A new study from the American Fisheries Society (AFS) discovered employers most value critical thinking and communication skills when hiring entry-level fisheries professionals. “Are We Preparing the Next Generation of Fisheries Professionals to Succeed in their Careers?” appeared as a feature in a Fisheries Special Issue on Education.
The AFS surveyed its membership, which includes a broadly representative sample of employers, students, and university faculty in the fisheries profession, about their perception of the importance of a variety of skills, knowledge areas, and certifications for entry-level fisheries employees.
Employers rated critical thinking skills and oral and written communication skills as the most important contributor to career success of entry-level employees. Steve L. McMullin, the lead author of the study stated, “Employers want it all—critical thinking and ability to solve problems, excellent communication skills, ability to work well in teams and excellent academic preparation in fisheries-related topics, as well as other sciences, statistics and mathematics and human dimensions of resource conservation.”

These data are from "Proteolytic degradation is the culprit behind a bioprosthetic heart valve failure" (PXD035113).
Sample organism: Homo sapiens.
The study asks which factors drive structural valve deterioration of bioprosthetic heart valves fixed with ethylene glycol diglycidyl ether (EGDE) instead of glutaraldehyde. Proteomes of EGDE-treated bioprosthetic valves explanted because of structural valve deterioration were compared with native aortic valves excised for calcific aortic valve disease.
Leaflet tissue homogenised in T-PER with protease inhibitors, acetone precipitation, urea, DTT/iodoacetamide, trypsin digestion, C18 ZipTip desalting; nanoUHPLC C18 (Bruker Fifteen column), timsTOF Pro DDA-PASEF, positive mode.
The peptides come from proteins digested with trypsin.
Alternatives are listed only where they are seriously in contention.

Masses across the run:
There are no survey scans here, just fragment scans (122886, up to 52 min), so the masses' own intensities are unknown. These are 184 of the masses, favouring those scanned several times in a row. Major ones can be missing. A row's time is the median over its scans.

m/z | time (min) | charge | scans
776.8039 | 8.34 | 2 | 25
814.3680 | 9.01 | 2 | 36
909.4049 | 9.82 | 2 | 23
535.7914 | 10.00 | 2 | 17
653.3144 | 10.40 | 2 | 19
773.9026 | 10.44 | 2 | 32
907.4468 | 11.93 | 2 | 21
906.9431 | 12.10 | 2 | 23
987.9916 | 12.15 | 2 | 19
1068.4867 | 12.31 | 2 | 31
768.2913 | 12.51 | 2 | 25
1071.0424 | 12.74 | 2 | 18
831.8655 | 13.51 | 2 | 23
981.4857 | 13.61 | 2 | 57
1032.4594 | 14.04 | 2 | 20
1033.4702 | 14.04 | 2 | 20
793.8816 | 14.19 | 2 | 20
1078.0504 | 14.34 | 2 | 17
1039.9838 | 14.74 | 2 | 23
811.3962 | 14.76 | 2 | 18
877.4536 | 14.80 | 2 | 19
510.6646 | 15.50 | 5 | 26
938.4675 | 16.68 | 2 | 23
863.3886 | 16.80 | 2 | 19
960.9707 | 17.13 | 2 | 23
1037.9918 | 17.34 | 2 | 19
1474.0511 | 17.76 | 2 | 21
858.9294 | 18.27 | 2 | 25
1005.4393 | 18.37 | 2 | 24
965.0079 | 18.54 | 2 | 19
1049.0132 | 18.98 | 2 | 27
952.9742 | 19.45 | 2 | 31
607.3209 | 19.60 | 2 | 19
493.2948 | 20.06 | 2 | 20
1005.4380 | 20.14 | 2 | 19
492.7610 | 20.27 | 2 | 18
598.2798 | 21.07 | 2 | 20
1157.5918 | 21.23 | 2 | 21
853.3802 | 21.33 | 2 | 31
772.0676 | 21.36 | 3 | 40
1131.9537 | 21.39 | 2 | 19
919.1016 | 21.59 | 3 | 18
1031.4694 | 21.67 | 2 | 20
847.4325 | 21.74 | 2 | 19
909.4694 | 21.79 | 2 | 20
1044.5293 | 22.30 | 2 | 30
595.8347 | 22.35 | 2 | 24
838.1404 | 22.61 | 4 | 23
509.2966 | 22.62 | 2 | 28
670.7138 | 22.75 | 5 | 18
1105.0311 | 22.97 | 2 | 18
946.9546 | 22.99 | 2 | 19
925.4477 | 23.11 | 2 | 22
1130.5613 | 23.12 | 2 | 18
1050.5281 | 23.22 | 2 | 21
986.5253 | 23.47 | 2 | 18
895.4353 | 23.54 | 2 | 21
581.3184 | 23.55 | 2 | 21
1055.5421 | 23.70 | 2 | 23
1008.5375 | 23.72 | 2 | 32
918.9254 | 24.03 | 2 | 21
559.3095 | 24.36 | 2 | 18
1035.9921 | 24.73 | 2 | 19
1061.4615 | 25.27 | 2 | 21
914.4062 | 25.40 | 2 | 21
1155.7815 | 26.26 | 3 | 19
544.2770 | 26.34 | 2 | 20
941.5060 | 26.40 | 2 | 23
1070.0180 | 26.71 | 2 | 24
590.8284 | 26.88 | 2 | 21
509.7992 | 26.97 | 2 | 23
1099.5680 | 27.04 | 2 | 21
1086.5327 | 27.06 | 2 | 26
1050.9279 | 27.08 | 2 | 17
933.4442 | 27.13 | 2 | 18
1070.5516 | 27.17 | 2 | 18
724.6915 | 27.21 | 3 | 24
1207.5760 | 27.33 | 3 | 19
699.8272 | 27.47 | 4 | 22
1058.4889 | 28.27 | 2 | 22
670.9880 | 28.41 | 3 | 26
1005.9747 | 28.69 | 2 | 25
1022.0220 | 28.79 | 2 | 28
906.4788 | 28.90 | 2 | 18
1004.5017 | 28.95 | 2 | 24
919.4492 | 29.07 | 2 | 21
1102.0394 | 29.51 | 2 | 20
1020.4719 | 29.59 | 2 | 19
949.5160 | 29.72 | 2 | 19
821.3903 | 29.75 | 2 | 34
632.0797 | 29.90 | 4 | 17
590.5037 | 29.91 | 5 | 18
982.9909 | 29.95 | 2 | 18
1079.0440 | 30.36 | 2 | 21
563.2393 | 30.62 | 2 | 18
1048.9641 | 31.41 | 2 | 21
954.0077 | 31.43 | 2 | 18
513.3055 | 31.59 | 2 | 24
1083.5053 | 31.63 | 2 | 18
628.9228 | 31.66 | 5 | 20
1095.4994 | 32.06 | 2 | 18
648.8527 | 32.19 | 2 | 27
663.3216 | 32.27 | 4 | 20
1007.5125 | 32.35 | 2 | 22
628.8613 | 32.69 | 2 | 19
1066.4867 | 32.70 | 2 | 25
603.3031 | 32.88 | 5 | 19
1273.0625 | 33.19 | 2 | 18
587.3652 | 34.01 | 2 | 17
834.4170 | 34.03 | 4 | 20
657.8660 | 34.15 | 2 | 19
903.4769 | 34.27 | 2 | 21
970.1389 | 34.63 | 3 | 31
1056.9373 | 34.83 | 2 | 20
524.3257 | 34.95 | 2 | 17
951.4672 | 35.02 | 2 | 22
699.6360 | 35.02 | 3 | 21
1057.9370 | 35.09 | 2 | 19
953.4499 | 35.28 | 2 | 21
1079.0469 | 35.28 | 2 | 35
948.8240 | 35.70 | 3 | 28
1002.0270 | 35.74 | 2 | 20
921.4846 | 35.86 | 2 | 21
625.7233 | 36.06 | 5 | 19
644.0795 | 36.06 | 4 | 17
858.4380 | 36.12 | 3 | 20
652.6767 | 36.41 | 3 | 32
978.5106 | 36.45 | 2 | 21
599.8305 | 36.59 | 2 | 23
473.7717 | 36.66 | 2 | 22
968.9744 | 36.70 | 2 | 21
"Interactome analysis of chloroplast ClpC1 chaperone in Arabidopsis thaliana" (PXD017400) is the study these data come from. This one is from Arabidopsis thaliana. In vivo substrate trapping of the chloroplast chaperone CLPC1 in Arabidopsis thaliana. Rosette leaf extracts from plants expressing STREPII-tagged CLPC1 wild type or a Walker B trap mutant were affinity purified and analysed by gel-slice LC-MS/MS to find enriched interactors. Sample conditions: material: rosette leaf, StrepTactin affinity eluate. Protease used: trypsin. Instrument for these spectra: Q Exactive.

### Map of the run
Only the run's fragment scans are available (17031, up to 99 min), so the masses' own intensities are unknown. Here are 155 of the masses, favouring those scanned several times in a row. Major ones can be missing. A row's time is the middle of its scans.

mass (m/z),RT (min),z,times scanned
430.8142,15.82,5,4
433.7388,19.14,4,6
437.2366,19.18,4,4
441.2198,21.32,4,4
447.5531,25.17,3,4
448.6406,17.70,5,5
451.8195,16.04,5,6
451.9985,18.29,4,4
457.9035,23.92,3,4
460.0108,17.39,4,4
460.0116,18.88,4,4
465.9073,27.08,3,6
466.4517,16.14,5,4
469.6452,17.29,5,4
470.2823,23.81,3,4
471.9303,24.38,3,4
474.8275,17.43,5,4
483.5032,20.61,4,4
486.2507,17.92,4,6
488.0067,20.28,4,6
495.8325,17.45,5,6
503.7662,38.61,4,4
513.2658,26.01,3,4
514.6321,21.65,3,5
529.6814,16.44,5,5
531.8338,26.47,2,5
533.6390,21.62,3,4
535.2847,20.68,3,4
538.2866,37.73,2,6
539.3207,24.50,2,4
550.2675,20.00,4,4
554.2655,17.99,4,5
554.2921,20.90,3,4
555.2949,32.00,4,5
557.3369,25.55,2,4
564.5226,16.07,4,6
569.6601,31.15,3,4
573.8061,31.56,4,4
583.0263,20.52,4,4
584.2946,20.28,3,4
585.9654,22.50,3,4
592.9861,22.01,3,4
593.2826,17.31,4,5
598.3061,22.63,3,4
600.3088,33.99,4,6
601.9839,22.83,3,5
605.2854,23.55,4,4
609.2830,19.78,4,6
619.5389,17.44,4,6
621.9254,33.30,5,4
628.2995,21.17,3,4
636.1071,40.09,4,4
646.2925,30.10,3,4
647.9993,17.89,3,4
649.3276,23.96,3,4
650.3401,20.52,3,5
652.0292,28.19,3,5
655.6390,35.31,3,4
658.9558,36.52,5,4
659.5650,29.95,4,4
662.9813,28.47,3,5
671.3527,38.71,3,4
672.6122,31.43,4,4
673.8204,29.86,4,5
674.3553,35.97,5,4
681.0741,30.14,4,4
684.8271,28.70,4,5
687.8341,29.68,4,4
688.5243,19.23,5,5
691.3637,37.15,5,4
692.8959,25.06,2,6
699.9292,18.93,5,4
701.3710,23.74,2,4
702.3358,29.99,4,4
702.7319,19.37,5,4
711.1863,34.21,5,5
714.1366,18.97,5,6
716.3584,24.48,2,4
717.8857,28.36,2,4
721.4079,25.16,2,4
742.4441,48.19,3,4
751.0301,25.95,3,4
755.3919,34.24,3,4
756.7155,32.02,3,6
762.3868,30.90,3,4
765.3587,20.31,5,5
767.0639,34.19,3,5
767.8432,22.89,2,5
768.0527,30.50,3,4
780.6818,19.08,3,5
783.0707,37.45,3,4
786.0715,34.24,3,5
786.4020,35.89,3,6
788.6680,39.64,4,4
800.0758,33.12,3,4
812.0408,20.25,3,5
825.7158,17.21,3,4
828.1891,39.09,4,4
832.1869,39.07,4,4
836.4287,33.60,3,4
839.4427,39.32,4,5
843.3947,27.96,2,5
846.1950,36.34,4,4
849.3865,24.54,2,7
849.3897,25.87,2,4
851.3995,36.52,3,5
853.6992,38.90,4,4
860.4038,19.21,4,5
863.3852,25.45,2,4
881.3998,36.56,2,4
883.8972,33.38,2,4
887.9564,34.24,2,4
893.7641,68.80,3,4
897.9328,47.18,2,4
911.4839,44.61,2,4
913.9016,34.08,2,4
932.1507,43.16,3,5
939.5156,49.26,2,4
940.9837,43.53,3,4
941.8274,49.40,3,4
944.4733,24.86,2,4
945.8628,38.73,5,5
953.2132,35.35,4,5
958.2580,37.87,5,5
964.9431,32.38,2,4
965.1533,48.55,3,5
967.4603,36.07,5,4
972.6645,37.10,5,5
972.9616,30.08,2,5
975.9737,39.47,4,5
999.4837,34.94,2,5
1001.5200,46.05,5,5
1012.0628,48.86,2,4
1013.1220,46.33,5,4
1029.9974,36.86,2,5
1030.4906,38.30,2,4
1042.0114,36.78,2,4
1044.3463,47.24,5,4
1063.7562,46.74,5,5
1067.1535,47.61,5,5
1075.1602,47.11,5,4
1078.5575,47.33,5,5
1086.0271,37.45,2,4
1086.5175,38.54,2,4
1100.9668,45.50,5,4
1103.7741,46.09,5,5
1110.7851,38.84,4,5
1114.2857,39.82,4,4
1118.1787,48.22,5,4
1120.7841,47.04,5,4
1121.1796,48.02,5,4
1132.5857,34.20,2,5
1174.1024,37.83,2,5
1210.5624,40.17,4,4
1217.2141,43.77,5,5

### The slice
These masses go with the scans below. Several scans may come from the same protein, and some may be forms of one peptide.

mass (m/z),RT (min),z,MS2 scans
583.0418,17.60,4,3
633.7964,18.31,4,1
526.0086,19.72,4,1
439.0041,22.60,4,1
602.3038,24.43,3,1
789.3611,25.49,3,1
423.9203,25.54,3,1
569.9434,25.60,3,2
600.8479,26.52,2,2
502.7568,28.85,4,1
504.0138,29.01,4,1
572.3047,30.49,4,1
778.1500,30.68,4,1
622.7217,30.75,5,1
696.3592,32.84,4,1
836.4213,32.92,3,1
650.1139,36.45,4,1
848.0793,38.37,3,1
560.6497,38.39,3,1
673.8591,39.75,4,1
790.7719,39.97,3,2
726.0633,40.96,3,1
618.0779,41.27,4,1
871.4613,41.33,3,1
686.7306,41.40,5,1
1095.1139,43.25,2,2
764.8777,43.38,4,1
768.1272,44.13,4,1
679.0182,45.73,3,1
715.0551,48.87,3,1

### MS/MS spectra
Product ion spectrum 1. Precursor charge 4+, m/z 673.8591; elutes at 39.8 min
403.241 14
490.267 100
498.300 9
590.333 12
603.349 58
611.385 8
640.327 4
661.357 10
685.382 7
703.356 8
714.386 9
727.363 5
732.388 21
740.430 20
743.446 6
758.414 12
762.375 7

McMullin also stressed that the study showed the important roles employers and the AFS play in assisting universities in developing fisheries professionals.
“It is clear that much is expected of young fisheries professionals. Effectively preparing students to become high-performing young professionals, and continuing the development of young professionals so they mature into experts in their fields, is a big task. Universities play a major role in the development of fisheries professionals, but they can’t do it alone. Employers and AFS also can play important roles in developing fisheries professionals.”